This results in a manufacturing standard litre price of 27.63ppl and a liquid standard litre price of 26.75ppl. For members on the Tesco cheese contract the manufacturing standard litre price is 29.13ppl.

 

Belton Farm (cheese) to stand on/hold its producer price until at least 1st May (13th March 2020)

This results in a manufacturing standard litre price of 27ppl and based on a liquid standard litre 26.25ppl.

 

0.61ppl Milk Price reduction for Muller aligned suppliers to M&S – from 1st of April (13th March 2020)

This reduces the producer’s standard liquid litre price to 32.72ppl.

 

0.05ppl Milk Price reduction for Sainsbury’s aligned suppliers – from 1st of April (13th March 2020)

This reduces producer’s standard liquid litre price to 30.7ppl (Muller) and 30.58ppl (Arla).

 

Prices and Spot Milk could be heading for a meltdown (13th March 2020)

Spot Milk trading sat at 25p only a couple of weeks ago then suddenly shot up to 30/31p and today is back to 25p and dropping.

 

Coronavirus is causing a melt down and if the government introduces restrictions the dairy trade is buckling for a very rough ride with some expecting spot milk to be plentiful and quickly down to circa 20p as orders are reduced or cancelled on mass.

 

The problem is primarily in London where the food service industry is gradually grinding to almost a shut down and if schools and universities close it will be close to meltdown especially in coffee shops (people working from home won’t visit coffee shops) and restaurants.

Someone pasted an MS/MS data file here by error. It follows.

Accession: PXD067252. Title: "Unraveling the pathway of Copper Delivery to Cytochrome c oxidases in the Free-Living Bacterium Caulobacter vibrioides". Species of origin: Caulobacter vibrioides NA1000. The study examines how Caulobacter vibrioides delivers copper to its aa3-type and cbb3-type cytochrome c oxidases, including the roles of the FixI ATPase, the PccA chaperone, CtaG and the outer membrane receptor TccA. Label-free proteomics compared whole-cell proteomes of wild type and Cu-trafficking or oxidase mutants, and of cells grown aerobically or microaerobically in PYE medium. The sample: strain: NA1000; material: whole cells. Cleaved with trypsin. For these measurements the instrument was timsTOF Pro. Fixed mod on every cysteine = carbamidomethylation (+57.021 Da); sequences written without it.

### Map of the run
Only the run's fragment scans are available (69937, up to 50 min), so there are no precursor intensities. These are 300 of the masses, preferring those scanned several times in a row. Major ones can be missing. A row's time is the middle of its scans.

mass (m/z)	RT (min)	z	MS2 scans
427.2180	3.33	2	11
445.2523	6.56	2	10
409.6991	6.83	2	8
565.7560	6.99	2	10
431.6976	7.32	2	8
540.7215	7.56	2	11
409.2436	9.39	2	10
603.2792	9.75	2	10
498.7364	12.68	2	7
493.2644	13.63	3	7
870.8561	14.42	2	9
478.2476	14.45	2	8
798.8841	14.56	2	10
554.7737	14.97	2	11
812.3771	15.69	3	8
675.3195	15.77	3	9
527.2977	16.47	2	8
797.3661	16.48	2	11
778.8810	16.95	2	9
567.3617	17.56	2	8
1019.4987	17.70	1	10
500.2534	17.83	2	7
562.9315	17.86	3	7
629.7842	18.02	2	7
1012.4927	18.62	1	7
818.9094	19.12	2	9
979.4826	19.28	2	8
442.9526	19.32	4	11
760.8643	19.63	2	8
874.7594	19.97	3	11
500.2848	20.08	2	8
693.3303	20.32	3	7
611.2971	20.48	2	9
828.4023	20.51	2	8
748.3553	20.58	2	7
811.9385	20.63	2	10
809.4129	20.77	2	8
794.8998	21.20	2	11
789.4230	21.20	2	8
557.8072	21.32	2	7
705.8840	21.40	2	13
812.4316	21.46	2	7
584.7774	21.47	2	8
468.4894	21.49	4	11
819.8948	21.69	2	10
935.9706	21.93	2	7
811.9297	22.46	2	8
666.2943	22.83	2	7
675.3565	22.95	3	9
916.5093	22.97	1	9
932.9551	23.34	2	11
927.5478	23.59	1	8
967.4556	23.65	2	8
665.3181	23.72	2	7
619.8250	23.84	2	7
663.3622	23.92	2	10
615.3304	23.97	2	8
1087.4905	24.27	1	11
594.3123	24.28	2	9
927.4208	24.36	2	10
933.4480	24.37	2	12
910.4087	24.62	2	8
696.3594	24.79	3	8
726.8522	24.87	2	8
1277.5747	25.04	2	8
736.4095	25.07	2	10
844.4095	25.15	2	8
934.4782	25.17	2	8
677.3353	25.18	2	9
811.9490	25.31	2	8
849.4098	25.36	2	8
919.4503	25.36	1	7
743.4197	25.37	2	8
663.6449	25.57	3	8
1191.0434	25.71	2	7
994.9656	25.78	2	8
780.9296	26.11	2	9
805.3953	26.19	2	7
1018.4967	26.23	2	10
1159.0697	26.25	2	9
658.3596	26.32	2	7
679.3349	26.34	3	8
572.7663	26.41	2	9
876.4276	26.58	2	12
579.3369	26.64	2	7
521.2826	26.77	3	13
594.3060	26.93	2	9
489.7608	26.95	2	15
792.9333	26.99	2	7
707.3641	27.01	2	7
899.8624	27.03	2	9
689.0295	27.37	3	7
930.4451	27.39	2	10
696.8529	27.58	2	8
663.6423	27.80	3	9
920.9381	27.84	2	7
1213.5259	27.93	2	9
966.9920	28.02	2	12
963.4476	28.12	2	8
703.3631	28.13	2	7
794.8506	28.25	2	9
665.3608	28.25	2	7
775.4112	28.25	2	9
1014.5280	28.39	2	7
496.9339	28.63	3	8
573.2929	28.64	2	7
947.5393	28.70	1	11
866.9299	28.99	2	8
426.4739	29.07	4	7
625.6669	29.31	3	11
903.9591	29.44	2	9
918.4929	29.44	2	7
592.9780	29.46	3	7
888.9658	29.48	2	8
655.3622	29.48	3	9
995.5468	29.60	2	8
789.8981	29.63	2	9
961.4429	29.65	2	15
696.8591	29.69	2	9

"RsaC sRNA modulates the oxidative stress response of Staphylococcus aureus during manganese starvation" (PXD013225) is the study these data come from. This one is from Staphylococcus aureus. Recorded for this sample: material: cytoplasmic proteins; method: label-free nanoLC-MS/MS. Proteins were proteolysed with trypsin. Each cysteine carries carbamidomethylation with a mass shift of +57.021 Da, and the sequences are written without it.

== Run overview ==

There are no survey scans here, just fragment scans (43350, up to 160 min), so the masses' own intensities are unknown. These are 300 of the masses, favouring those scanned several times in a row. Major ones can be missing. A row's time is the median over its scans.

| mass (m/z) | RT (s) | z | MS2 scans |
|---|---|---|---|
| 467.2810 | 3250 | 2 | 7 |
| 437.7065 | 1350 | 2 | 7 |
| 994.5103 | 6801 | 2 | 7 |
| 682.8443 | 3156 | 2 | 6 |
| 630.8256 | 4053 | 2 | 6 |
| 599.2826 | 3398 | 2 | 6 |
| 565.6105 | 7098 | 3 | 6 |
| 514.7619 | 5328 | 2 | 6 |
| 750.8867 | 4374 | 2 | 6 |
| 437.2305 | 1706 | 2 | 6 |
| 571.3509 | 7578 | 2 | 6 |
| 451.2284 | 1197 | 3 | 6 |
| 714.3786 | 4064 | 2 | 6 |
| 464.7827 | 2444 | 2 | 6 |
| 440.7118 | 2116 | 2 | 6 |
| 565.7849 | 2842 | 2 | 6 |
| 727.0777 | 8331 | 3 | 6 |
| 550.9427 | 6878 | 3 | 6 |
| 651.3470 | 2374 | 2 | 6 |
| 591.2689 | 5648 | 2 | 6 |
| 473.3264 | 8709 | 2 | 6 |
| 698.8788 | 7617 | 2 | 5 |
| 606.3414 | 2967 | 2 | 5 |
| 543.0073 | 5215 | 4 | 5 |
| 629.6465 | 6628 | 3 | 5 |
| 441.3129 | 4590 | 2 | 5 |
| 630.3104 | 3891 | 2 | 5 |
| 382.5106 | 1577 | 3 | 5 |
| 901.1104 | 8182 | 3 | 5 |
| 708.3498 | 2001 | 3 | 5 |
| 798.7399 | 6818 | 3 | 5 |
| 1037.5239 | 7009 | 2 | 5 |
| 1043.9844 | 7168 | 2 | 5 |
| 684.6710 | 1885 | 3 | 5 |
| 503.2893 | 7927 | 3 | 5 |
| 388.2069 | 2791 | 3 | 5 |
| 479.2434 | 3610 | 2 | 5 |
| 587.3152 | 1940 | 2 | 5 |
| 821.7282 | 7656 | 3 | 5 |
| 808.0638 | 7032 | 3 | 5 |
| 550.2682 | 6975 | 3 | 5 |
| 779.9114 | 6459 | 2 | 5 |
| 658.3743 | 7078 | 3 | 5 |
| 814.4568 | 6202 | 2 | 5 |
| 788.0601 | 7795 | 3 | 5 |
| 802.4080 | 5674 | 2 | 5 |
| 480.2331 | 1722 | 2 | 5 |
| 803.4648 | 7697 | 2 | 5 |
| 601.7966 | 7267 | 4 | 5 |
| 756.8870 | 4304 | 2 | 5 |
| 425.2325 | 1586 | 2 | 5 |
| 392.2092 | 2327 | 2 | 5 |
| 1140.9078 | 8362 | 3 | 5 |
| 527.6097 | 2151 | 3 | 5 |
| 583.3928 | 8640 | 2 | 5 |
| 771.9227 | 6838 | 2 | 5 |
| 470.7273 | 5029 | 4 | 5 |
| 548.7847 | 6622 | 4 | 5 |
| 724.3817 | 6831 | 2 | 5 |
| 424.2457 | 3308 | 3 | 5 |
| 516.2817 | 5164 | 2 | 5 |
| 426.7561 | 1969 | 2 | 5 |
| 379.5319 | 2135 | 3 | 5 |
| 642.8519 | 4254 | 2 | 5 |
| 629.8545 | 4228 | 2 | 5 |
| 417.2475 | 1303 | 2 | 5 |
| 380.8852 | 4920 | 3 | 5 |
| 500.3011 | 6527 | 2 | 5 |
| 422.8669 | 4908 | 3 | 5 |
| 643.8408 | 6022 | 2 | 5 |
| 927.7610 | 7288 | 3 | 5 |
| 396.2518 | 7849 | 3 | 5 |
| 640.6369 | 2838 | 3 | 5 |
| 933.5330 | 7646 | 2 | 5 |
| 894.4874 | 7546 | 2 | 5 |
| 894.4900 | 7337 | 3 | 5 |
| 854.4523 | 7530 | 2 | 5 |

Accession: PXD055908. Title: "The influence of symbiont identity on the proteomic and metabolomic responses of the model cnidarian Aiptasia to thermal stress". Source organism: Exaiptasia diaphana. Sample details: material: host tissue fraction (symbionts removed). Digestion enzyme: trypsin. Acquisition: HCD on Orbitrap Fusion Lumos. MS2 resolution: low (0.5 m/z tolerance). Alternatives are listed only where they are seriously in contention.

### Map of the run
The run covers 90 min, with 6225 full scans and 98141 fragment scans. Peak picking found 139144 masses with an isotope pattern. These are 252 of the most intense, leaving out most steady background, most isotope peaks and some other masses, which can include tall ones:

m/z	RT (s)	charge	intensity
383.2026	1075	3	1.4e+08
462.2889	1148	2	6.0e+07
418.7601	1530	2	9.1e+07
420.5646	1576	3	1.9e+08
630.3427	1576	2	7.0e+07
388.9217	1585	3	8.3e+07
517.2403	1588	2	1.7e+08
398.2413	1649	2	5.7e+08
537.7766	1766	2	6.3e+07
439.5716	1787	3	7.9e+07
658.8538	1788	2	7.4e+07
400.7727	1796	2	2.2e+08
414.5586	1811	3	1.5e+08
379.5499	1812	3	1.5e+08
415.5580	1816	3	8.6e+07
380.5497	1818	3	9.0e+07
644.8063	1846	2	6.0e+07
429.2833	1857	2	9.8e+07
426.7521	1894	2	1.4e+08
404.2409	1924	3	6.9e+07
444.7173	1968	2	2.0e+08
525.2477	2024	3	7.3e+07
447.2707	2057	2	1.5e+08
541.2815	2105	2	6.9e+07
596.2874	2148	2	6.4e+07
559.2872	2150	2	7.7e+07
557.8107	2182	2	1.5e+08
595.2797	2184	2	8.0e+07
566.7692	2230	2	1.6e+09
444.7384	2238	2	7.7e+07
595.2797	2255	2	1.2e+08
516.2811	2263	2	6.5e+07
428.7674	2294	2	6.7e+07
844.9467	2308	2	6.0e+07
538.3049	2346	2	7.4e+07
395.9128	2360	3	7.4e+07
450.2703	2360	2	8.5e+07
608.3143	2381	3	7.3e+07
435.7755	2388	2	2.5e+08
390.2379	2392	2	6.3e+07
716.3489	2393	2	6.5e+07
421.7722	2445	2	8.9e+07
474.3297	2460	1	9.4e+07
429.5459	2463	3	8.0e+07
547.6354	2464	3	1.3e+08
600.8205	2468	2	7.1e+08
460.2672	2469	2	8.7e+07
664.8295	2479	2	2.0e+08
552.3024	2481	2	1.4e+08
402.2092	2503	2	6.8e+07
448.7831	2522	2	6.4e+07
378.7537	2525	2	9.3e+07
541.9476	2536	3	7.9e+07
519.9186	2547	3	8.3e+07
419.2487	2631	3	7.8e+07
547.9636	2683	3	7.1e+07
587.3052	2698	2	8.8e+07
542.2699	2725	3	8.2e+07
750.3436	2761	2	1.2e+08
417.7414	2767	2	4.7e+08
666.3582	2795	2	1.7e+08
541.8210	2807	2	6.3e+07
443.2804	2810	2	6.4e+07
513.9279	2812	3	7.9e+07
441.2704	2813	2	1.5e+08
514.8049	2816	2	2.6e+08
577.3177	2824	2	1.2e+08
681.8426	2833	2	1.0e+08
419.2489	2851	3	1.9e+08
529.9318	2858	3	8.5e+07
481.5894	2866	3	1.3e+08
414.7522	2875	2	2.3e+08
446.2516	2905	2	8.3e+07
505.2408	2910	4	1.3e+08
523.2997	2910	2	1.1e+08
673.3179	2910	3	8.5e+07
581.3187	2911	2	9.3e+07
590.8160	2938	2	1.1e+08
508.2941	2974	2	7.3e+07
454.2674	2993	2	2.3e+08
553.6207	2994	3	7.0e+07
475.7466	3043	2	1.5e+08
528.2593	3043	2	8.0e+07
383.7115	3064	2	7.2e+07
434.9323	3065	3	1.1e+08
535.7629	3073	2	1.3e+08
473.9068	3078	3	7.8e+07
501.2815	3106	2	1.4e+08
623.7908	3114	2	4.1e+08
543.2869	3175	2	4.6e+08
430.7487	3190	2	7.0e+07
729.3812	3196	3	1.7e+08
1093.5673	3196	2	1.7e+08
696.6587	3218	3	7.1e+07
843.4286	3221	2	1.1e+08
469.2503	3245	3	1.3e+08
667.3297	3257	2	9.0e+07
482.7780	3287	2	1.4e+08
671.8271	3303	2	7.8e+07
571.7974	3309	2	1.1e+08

As well as the possibility of schools and universities closing there is an expectation that Livestock Auctions could be closed. It’s starting to look very serious for the UK as it’s now official that the stats indicate we could be running around 4 weeks behind the pattern the coronavirus took in Italy which if proved to be correct will be extremely serious. 

 

 

Coronavirus (13th March 2020)

One prediction from the US Dairy Export Council claims a combination of reduced global demand and a backlog of product sitting in Chinese ports (particularly in the port of Shanghai) as well as heaps held up in distribution depots as a result of the virus could reduce global dairy prices by up to 7% this year.

 

The backlog is tipped to take months to clear and return to “normality” with what are predominantly dried non-perishable dairy products with numerous ships anchored off shore waiting to dock.

 

The number of confirmed cases in China and deaths appear to be declining rapidly on a daily basis. Let’s hope the same happens in the other 124 countries with confirmed cases.

 

Record day for Dairy futures trading (13th March 2020)

Last Wednesday 4th March EEX (The European Energy Exchange) reported a record-breaking hat-trick of daily figures trading with 5,475 tonnes traded involving 1095 contracts/deals.

 

It is the first time the 1,000 contract a day level has been breached in Europe since the launch of EEX in 2010. It was also the first time the 5,000-tonne level was exceeded in a day.

 

Arla branches out into producing Oat Milks (13th March 2020)

Arla has announced the launch of three new plant (oat) based milks called JORD, initially available in Denmark and due in the UK later this year.

 

Arla are not the first major dairy company to diversify into this rapid growth area and at the end of the day if these branded products are profitable, they should get into this market because the profits will flow to Arla’s Co-Op members.

 

Red Diesel duty is held by The Chancellor (13th March 2020)

Yesterday’s Budget left the duty on Agricultural red diesel at 11.1ppl as compared to normal fuel duty at 57.7ppl.

 

New Chairman of AHDB announced (13th March 2020)

It’s not been the best kept secret in the industry but AHDB have finally announced that Nicolas Saphir will replace Peter Kendall as Chairman of AHDB for what will be a 3-year term starting next month.